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INDEPENDENT: Serbia is still haunted by the ghost of Slobodan Milosevic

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  • D Mitrovic
    http://www.independent.co.uk/story.jsp?story=338306 THE INDEPENDENT (London) 01 October 2002 Serbia is still haunted by the ghost of Slobodan Milosevic The
    Message 1 of 1 , Oct 1, 2002
      http://www.independent.co.uk/story.jsp?story=338306

      THE INDEPENDENT (London)
      01 October 2002


      Serbia is still haunted by the ghost of Slobodan
      Milosevic

      The results of the first round of Serbia's
      presidential election have produced two achievements
      and a warning. The first achievement is that the
      election was held at all and that, in the judgement of
      official observers, it conformed largely to
      international standards. – no mean feat in a region so
      recently riven by conflict.

      The second achievement is that the two candidates who
      have qualified for the second-round run-off in two
      weeks – the Yugoslav President, Vojislav Kostunica,
      and the pro-Western economist, Miroljub Labus – are
      both avowed democrats. Their rivalry reflects the
      collapse of the reform coalition that toppled Slobodan
      Milosevic, but it also gives Serbia's voters a genuine
      choice on 13 October between Western-style economic
      reform and a more gradual, nationally orientated
      programme.

      The warning is contained in the unexpectedly strong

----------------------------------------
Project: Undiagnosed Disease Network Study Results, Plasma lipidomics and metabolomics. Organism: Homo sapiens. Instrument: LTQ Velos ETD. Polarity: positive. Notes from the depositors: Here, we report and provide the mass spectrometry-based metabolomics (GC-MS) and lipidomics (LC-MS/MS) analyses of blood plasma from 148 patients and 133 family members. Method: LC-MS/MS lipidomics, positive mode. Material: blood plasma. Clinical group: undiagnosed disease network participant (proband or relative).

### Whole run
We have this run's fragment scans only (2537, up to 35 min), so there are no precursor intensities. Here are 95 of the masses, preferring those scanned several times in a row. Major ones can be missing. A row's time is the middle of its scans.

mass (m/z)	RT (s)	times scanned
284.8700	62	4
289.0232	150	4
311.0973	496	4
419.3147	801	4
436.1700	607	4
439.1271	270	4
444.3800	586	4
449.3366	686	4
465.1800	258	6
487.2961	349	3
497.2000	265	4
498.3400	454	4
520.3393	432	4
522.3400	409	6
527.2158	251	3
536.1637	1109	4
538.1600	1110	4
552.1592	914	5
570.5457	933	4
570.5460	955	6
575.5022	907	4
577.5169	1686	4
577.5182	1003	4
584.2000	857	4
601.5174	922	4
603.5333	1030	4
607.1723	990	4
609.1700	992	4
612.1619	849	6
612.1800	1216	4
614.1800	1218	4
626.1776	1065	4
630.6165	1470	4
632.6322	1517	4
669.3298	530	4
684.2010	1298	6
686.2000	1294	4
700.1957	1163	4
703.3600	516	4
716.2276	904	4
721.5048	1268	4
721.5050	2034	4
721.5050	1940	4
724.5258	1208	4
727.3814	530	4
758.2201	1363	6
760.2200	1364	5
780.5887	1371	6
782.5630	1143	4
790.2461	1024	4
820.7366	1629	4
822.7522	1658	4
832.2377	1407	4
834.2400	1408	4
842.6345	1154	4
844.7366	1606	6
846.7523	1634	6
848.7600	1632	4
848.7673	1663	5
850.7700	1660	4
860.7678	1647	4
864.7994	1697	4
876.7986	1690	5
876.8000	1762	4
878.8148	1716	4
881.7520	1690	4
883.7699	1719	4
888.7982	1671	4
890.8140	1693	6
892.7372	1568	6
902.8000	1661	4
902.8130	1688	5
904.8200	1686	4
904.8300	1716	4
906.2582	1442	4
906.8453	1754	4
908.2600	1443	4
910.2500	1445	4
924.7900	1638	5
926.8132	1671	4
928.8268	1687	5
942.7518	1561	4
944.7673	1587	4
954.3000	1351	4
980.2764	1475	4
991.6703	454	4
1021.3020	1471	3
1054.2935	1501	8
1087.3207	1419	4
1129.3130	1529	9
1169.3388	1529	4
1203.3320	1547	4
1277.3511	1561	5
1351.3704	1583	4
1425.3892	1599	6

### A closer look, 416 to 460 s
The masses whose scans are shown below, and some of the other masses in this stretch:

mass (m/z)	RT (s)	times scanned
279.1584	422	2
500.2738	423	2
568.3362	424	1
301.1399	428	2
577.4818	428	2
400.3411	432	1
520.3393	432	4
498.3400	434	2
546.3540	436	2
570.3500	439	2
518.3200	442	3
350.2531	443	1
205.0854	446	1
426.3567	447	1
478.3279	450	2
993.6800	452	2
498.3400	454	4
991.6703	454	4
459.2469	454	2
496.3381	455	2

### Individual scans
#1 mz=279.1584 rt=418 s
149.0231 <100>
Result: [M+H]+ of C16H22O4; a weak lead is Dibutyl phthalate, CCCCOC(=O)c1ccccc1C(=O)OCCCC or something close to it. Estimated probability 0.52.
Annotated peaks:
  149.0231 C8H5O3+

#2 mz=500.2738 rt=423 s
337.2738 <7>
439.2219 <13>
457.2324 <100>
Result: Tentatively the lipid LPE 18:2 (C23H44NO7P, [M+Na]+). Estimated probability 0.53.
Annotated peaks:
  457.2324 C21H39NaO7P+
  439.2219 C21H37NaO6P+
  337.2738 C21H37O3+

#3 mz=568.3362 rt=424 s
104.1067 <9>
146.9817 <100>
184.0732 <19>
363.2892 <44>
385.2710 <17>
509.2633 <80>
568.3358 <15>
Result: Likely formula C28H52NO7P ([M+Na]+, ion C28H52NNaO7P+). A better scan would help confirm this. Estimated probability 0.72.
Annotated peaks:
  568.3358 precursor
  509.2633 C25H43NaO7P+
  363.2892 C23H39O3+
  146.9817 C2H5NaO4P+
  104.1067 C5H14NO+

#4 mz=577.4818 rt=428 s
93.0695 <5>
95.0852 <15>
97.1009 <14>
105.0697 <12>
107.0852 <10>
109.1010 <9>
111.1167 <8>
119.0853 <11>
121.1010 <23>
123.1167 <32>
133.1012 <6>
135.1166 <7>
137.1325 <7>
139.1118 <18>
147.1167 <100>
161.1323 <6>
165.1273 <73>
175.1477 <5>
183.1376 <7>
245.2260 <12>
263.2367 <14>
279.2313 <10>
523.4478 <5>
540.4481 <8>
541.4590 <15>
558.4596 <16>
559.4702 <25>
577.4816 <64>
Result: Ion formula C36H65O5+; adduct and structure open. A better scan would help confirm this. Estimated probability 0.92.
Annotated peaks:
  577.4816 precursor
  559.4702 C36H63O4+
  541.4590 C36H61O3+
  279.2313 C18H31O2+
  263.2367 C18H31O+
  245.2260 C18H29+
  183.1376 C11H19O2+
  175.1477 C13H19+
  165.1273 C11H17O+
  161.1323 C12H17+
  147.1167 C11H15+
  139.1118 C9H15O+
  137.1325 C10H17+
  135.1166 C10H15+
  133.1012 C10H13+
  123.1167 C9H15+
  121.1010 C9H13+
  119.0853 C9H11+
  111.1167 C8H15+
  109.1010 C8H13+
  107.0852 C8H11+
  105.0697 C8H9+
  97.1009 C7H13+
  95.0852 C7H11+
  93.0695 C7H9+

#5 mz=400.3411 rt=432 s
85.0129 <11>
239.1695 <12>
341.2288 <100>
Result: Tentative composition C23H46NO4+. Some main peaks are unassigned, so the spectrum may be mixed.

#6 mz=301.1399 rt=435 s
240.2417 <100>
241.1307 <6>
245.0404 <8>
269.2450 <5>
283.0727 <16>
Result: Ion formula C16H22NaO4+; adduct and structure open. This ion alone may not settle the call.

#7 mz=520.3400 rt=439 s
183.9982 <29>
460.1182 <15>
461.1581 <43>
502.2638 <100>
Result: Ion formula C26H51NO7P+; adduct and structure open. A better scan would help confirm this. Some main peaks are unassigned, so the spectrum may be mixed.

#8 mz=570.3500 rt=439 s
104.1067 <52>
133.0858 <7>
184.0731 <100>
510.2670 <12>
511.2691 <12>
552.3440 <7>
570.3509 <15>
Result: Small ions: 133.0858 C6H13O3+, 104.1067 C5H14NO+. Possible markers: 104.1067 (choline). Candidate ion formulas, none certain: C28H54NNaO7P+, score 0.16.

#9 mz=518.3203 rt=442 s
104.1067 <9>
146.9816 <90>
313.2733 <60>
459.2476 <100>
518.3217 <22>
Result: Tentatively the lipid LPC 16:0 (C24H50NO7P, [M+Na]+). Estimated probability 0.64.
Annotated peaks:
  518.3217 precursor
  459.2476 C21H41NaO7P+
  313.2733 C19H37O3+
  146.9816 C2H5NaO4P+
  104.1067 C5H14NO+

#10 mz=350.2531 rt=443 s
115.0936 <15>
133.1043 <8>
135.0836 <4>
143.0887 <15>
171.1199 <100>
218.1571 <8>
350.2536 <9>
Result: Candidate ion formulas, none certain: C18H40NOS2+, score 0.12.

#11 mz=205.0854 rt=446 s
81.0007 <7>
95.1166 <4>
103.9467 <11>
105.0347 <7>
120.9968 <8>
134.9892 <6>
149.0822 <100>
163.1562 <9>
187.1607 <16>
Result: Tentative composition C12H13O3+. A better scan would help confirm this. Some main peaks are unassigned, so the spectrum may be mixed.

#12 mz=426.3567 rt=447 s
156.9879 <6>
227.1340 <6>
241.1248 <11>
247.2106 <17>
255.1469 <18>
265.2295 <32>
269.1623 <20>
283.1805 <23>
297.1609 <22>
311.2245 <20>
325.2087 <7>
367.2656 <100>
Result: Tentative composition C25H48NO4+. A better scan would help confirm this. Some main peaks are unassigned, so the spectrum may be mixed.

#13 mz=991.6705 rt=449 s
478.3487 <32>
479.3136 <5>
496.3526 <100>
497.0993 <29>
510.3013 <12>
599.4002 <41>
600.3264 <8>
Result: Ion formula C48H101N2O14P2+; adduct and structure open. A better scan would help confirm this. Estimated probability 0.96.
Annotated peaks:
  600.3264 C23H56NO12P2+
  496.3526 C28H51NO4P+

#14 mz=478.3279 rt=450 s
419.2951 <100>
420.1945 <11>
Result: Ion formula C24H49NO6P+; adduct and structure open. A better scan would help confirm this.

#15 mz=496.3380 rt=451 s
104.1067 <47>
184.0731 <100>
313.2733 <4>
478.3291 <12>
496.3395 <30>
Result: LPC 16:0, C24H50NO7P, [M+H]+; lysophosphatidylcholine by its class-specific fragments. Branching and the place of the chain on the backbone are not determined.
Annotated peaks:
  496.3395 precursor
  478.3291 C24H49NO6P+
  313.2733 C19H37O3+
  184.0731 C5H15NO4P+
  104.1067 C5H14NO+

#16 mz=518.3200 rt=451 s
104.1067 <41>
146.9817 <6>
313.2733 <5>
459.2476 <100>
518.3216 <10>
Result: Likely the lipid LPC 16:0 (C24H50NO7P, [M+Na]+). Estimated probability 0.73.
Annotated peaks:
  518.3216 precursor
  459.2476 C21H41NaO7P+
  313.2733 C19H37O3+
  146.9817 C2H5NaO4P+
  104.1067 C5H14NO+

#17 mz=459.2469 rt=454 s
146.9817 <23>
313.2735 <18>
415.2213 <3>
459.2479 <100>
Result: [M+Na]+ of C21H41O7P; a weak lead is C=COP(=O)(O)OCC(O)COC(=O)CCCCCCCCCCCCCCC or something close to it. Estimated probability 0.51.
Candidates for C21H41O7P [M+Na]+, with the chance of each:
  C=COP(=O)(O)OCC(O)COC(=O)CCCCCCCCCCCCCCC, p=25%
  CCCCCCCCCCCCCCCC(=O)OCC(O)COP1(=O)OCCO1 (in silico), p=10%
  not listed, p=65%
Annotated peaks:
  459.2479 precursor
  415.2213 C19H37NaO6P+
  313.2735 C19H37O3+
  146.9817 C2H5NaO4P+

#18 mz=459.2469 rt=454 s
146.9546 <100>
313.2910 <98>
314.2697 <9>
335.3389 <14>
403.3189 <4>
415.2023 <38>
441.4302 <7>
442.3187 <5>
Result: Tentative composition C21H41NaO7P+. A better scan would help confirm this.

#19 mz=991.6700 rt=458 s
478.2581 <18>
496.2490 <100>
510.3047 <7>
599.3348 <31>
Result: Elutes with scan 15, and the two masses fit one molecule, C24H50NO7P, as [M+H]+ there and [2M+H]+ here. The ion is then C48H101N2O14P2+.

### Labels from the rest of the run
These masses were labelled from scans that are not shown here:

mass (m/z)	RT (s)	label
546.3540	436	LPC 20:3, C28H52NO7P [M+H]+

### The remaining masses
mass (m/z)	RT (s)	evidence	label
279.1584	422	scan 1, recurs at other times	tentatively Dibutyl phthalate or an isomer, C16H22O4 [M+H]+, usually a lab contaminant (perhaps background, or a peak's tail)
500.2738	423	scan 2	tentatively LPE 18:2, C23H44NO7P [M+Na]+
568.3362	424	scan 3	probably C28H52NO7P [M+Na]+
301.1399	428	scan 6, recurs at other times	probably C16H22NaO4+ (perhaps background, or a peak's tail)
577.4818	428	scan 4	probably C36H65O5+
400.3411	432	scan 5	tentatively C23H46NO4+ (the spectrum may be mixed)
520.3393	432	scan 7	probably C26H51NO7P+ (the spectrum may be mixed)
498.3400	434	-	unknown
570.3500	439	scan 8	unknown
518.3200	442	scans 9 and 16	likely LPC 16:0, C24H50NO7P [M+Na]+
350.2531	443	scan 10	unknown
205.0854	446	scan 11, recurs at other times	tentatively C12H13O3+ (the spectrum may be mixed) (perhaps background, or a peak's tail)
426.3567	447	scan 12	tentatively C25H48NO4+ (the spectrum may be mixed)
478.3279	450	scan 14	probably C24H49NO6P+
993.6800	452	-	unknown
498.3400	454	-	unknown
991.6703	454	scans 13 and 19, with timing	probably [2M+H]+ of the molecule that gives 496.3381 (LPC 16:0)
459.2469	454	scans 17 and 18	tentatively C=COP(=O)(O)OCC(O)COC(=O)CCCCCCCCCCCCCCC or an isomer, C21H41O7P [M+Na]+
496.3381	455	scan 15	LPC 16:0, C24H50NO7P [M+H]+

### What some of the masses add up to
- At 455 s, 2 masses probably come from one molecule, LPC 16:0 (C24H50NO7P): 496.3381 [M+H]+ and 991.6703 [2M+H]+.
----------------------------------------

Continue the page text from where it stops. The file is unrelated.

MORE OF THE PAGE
showing by the out-and-out nationalist candidate,
      Vojislav Seselj. Mr Seselj – who received the backing
      of Mr Milosevic from his cell at the UN war crimes
      tribunal in The Hague – came third, with more than 20
      per cent of the vote. And while two in three Serbian
      voters supported the two main democratic candidates,
      two in three also supported candidates of a more
      nationalist stamp.

      Many of those who supported Mr Seselj are now expected
      to vote for Mr Kostunica in two weeks' time, ensuring
      his victory. Mr Kostunica campaigned not only for
      slower reform than the Serbian government has been
      attempting, but against bowing to "diktat" from the
      West. His election would trigger a potentially
      damaging conflict with the pro-Western prime minister
      of Serbia, Zoran Djindjic – a conflict that would only
      be exacerbated by Mr Djindjic's backing for the
      presidential candidacy of Mr Labus.

      The warning is thus not only that the struggle for
      market-oriented reform in Serbia is likely to become
      sharper before it is resolved, slowing much-needed
      progress, but that the nationalist sentiment to which
      Mr Milosevic appealed with such destructive effect
      still has plenty of adherents. Mr Milosevic has been
      overthrown and put on trial, but Serbia has not yet
      vanquished the forces from which he derived his power.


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